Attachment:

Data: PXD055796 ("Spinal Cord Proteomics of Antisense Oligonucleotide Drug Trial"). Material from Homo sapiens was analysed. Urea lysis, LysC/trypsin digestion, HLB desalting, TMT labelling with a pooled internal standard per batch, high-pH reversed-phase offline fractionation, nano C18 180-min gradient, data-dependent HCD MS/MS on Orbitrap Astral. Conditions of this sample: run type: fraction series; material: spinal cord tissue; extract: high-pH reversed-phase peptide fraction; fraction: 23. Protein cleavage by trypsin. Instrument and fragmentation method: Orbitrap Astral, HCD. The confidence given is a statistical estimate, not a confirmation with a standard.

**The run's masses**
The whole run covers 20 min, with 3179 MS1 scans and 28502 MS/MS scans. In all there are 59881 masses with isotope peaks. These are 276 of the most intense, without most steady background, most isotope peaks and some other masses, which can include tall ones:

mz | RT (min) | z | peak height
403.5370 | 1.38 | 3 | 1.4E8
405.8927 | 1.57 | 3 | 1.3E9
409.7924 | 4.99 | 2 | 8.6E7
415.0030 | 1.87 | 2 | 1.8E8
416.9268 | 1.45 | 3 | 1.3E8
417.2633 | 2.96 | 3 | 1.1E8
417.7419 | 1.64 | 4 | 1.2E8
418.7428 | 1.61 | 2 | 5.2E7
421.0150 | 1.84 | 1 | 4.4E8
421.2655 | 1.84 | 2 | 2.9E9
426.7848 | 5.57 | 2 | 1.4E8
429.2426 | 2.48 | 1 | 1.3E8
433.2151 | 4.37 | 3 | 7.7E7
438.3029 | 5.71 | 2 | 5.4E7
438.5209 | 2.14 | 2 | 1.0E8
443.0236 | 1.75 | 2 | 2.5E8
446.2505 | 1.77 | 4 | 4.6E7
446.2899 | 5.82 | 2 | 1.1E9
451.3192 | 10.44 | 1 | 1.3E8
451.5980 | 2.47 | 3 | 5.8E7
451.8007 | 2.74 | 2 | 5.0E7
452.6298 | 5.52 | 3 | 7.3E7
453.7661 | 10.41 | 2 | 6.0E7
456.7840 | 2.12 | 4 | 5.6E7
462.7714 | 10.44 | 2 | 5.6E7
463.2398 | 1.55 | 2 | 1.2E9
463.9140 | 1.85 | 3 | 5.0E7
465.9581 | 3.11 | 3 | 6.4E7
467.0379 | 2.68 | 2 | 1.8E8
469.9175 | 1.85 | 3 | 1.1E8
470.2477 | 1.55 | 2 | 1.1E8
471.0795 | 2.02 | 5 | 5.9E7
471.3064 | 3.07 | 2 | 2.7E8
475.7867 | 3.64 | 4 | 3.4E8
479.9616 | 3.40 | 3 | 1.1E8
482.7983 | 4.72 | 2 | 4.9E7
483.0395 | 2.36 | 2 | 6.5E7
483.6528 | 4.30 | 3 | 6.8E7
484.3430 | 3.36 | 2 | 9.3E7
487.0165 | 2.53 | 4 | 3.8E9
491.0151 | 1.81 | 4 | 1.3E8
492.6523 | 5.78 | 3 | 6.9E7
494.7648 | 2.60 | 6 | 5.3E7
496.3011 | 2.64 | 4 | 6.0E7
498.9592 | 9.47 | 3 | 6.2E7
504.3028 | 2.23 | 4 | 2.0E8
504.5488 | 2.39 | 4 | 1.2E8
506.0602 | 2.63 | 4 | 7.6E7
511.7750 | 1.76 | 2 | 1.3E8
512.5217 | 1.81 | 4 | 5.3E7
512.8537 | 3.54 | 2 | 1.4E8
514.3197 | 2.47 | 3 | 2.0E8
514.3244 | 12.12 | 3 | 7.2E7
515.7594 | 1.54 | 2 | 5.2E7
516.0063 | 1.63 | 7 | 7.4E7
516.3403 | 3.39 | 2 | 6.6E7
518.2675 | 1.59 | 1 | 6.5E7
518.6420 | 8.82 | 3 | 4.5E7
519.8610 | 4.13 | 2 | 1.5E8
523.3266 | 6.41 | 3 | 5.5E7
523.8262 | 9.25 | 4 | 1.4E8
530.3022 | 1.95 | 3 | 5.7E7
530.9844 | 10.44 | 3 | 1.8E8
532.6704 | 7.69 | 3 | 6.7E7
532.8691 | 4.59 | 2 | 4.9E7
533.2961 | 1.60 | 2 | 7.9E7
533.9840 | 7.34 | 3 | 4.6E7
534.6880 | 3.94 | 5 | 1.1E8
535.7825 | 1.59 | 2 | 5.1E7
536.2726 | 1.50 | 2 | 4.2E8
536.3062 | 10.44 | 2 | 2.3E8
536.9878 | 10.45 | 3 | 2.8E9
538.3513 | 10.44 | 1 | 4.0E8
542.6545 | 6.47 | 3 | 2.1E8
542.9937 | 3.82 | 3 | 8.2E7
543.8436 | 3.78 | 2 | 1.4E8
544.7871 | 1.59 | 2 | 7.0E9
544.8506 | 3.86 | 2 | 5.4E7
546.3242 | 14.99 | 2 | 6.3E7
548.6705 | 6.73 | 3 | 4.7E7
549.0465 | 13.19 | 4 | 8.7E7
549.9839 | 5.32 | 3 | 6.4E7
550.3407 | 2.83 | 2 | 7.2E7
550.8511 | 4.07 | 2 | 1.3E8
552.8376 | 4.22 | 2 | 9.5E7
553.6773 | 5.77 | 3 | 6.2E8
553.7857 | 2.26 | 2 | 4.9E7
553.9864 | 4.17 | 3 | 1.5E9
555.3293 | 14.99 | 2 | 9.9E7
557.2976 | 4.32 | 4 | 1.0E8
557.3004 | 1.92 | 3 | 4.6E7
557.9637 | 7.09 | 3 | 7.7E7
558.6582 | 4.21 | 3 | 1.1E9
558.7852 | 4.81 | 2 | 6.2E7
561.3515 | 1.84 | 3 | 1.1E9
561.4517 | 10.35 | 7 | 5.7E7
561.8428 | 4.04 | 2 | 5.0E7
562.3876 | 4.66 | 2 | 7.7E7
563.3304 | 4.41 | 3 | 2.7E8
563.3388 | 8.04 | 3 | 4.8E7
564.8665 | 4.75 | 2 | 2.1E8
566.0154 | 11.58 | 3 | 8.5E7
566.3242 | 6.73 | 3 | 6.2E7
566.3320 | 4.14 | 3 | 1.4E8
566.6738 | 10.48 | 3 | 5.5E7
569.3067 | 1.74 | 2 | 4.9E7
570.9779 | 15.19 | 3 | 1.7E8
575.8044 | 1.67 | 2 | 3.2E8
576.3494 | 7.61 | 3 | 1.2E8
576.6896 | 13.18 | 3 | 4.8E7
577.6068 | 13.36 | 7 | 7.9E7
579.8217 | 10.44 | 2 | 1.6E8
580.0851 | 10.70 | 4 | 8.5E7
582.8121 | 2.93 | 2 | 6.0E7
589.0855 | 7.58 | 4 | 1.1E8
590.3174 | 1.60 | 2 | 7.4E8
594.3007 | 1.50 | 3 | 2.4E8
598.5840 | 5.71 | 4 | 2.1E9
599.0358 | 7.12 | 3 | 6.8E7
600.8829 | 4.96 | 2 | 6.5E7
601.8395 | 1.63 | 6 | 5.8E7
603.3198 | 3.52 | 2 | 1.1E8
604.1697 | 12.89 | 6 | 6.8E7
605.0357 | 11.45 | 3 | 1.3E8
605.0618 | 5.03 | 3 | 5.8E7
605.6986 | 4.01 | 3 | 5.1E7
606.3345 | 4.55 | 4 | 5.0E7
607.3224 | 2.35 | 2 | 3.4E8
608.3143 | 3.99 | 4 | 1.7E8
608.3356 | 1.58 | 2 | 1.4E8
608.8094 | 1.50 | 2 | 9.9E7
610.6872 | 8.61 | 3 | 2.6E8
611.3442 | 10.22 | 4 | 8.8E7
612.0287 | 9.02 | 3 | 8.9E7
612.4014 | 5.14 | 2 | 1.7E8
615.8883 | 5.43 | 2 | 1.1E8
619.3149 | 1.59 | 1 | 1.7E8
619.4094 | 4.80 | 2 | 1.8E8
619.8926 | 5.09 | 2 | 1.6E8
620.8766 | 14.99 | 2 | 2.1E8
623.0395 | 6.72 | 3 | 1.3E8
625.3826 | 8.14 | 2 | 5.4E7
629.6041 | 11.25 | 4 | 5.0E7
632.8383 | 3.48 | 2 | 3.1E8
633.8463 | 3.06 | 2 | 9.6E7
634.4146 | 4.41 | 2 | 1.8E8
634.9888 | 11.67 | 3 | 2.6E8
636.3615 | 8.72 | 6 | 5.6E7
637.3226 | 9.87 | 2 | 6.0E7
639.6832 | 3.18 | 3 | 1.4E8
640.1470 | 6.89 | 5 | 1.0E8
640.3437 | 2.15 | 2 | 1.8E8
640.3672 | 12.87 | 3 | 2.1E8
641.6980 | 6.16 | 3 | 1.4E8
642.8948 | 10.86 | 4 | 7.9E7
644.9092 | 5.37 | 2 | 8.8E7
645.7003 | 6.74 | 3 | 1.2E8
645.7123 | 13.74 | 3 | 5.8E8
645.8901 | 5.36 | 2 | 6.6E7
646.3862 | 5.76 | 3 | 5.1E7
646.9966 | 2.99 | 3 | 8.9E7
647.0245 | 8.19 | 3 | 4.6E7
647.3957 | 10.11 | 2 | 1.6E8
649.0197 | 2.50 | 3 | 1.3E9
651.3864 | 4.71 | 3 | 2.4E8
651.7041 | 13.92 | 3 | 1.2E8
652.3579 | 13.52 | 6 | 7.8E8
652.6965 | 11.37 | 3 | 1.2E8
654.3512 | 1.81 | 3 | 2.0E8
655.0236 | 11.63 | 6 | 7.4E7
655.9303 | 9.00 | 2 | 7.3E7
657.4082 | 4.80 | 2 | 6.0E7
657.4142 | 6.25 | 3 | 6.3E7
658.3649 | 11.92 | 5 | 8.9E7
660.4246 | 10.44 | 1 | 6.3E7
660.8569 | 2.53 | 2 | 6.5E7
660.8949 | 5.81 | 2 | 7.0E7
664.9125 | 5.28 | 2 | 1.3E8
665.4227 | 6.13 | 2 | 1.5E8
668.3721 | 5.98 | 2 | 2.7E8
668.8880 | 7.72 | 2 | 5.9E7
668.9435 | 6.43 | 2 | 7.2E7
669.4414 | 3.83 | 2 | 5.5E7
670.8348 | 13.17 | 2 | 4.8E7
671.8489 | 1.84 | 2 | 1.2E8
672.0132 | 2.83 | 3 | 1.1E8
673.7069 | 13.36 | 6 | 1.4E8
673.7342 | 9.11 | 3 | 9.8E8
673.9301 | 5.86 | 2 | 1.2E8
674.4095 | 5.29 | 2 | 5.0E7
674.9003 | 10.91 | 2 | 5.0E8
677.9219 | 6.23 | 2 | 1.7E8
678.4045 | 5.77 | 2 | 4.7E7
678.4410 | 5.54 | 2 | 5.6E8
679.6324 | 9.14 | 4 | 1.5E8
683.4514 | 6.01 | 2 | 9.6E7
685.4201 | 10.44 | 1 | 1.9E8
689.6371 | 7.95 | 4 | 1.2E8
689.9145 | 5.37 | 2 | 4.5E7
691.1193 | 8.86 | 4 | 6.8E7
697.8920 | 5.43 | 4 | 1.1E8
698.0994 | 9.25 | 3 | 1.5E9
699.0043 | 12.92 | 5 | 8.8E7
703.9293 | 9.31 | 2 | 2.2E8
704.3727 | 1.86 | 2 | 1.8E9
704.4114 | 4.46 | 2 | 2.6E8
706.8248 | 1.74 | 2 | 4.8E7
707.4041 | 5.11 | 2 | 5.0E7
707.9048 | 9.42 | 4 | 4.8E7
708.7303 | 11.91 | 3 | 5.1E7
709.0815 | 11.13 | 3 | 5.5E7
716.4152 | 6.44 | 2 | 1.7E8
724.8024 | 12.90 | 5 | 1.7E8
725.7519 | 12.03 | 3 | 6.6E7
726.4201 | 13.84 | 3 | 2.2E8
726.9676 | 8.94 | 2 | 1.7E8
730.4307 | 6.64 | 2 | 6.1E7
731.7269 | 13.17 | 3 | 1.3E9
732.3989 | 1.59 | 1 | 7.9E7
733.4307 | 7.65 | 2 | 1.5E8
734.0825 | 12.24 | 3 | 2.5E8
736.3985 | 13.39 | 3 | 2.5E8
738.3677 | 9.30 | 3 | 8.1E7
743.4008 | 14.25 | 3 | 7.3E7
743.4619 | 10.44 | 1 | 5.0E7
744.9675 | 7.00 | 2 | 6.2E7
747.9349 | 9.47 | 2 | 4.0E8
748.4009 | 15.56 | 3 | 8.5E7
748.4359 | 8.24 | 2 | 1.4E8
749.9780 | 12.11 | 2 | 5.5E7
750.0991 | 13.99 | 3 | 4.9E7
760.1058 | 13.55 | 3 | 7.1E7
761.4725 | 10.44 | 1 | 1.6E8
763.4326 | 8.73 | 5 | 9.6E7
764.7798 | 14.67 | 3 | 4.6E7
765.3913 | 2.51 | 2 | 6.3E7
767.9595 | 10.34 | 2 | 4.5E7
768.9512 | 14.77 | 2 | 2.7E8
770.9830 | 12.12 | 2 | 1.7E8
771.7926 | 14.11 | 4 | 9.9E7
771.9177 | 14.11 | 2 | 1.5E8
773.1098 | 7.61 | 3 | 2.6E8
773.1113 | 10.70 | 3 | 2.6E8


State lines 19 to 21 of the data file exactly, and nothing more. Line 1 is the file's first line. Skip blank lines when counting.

438.5209 | 2.14 | 2 | 1.0E8
443.0236 | 1.75 | 2 | 2.5E8
446.2505 | 1.77 | 4 | 4.6E7